Kraft Heinz said it was seeking to make $2bn worth of cost cuts between now and 2024 © Bloomberg

Kraft Heinz desperately needs fresh thinking to spice up its ailing packaged food empire. Instead, the maker of Maxwell House coffee and Oscar Mayer hot dogs is reverting back to an old and familiar recipe: cost-cutting topped with asset sales.

Kraft on Tuesday said it was targeting $2bn worth of cost cuts between now and 2024. Never mind that an overzealous focus on reducing expenses, while underinvesting in its products, was what got the company in trouble in the first place.

Miguel Patricio, who took over as chief executive in July 2019 after Kraft shareholders were rocked by a multibillion writedown and a SEC investigation into its accounting practices, claims it is different this time. To show that Kraft can manage new tricks, Mr Patricio also announced the sale of its natural cheese business, surprisingly to the French group Lactalis, for $3.2bn.

The projected $2bn of savings will come by focusing on procurement, manufacturing and logistics — rather than the slash-and-burn, “zero-based budgeting” practice favoured by Kraft shareholder, private equity firm 3G Capital. Some savings will fund a planned 30 per cent increase in marketing spend. Kraft said all this would create adjusted earnings per share growth of between 4 and 6 per cent.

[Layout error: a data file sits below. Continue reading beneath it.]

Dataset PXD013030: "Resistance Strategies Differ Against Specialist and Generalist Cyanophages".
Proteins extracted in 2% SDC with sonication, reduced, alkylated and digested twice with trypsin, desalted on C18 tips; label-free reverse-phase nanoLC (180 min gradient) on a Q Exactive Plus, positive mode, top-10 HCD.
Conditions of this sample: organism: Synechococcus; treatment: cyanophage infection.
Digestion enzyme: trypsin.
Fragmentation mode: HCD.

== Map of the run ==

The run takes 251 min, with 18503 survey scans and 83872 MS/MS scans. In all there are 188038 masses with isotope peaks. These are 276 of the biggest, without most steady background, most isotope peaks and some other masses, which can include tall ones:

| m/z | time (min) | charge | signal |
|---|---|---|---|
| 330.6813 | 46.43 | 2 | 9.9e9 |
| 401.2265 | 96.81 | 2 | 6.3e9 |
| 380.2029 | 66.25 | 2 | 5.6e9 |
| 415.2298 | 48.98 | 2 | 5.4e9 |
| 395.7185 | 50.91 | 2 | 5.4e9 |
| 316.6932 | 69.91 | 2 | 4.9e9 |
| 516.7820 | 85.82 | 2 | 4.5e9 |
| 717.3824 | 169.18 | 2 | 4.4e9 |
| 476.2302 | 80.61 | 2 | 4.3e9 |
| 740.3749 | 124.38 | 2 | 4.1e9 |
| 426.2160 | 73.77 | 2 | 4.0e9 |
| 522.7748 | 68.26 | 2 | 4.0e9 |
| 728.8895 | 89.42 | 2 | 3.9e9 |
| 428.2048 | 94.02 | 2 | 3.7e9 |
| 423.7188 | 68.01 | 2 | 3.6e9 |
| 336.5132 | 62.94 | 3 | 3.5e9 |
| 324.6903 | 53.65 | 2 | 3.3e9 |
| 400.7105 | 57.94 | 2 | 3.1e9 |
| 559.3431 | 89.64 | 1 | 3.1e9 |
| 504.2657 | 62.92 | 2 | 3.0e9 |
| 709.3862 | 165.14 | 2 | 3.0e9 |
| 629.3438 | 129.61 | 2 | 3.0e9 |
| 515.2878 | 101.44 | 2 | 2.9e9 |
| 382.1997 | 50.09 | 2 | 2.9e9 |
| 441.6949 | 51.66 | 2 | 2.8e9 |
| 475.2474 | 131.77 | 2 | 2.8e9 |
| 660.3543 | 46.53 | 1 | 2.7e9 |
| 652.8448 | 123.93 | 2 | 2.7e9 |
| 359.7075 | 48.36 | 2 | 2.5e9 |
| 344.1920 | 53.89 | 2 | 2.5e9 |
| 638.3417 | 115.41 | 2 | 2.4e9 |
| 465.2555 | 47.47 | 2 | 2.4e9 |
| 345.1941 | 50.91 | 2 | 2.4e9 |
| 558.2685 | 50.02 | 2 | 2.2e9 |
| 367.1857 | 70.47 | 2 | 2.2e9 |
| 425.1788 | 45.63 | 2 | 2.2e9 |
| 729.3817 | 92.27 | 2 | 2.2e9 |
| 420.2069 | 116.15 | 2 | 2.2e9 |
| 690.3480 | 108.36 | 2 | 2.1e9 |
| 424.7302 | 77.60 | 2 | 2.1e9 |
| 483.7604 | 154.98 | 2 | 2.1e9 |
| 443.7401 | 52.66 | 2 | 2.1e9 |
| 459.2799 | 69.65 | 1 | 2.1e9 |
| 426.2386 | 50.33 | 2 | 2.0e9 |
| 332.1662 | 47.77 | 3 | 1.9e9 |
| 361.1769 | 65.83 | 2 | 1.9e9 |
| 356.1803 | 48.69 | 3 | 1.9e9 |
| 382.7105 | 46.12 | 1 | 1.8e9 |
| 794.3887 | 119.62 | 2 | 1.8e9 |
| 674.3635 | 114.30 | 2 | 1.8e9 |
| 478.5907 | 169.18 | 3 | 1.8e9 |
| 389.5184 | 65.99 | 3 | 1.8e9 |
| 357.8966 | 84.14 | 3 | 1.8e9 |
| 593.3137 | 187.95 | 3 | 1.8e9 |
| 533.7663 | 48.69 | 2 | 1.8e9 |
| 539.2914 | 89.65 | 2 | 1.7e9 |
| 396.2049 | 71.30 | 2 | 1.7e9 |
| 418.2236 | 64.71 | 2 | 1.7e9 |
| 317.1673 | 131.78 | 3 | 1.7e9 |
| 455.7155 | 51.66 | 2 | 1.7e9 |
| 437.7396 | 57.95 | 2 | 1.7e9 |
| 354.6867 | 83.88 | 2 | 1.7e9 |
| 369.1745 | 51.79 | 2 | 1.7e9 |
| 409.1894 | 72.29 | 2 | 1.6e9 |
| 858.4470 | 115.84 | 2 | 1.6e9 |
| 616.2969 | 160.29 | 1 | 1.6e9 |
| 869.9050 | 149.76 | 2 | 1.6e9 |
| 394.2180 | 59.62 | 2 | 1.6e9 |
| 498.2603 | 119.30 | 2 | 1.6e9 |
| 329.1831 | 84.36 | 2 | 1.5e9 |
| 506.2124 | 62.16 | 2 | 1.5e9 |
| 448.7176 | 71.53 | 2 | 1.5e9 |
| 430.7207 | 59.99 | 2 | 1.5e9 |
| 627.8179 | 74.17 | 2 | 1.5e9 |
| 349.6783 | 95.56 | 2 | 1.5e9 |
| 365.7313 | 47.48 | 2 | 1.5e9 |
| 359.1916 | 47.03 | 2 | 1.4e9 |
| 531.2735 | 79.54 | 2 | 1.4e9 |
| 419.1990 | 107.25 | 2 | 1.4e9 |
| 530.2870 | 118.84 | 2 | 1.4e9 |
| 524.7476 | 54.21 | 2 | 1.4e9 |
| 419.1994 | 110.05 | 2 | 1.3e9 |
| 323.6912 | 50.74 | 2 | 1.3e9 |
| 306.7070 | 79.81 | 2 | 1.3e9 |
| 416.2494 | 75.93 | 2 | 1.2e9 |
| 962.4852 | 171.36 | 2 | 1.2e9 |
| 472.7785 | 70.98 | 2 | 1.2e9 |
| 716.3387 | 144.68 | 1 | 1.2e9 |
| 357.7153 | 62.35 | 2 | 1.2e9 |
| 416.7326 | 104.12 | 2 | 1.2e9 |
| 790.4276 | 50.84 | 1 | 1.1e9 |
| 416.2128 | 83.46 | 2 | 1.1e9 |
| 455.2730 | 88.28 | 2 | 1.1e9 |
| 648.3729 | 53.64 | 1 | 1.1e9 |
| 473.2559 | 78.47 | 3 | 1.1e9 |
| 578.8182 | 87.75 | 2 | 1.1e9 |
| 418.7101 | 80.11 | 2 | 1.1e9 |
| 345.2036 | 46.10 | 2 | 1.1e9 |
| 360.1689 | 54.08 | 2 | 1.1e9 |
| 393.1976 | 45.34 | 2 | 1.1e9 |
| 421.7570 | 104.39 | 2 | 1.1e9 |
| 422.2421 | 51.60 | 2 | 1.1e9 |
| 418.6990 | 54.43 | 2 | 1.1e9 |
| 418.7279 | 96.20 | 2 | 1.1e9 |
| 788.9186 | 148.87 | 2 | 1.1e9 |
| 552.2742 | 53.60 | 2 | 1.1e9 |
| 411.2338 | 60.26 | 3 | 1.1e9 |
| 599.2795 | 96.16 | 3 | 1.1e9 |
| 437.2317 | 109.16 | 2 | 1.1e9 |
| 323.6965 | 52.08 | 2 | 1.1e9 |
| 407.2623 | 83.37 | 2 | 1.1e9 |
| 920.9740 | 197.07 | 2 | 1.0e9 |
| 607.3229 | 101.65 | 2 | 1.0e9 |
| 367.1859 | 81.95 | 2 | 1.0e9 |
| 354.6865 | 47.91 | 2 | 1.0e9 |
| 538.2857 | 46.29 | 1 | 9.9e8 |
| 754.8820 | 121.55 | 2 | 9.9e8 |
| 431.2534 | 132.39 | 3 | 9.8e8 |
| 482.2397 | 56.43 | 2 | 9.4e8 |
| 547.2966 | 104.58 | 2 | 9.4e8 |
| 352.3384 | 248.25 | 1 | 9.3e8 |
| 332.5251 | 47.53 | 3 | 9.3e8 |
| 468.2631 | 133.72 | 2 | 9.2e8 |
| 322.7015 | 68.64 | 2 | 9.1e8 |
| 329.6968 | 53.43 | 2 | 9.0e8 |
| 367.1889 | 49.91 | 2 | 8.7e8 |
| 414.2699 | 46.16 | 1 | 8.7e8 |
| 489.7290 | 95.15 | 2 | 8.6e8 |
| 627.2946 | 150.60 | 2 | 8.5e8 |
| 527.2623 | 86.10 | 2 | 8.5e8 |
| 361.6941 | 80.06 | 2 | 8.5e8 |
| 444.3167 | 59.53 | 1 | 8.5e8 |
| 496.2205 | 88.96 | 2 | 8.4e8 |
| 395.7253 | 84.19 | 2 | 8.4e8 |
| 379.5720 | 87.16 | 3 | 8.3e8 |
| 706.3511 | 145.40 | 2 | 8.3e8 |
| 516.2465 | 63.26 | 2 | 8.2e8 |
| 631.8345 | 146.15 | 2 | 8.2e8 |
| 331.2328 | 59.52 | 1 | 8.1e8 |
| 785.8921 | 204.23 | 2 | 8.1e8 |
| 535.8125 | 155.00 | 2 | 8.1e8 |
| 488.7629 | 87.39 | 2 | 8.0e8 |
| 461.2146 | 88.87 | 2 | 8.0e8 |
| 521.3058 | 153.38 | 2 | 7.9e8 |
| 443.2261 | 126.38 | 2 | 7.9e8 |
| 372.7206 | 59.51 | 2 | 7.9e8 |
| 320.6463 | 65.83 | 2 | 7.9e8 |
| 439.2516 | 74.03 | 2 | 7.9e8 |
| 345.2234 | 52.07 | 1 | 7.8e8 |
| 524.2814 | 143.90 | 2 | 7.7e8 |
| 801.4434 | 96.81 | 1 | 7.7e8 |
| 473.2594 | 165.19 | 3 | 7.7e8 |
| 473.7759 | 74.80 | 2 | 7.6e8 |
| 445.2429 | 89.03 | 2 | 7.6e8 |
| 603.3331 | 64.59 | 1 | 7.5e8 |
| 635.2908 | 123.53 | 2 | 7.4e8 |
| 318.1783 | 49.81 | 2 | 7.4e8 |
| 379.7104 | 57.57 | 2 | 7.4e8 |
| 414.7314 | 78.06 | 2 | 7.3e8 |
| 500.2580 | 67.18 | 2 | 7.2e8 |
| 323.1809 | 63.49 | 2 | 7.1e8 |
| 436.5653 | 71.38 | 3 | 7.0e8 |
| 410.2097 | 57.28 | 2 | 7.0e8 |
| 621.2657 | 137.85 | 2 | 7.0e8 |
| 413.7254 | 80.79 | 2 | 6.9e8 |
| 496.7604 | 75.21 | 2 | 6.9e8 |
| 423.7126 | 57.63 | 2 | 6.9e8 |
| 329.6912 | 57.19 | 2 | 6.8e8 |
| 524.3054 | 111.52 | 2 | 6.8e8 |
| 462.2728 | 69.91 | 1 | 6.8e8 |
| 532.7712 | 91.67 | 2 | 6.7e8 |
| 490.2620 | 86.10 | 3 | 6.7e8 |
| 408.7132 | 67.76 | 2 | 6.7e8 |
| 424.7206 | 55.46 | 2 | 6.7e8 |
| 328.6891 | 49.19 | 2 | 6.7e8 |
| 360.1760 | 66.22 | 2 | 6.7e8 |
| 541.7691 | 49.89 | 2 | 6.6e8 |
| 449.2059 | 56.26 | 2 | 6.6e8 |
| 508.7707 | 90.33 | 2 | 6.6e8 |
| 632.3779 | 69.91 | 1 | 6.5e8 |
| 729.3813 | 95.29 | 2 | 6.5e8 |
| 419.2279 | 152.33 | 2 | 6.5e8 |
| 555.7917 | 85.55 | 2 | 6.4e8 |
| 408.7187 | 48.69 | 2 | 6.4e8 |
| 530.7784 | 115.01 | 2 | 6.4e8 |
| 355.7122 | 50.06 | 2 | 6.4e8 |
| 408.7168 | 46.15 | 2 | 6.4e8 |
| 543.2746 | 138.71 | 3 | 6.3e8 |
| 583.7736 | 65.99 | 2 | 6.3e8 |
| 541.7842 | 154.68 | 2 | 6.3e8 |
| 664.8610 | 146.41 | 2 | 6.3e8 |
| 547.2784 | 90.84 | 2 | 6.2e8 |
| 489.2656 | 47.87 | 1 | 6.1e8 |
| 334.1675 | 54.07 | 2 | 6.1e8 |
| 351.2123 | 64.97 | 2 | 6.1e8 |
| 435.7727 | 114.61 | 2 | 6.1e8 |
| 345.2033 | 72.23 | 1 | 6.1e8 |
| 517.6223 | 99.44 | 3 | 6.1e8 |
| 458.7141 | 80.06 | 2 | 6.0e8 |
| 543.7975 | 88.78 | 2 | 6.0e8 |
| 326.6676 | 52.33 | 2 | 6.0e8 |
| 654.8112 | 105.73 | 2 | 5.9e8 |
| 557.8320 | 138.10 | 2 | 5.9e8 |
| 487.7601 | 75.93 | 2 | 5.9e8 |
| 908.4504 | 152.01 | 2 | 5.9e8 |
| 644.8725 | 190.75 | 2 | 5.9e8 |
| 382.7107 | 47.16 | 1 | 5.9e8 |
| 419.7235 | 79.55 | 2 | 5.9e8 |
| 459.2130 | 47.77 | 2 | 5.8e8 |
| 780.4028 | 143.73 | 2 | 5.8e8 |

In Mr Patricio’s defence, he may not have much choice. While the pandemic boosted demand for packaged food, Kraft still lost $1.65bn in its most recent quarter following more writedowns, taking total impairments since 2019 to nearly $20bn. The company remains heavily indebted, with net debt more than four times this year’s expected ebitda. Dividends have been slashed. Shares in Kraft have also vastly underperformed some rival foodmakers.

To turn Kraft round, Mr Patricio will not only need to boost marketing. He will need to invest in innovation to keep up with rapidly changing consumer tastes. Or at least put some more money into his strongest brands, while disposing of some tired ones. More investment plus the sale of part of its cheese business makes a decent start.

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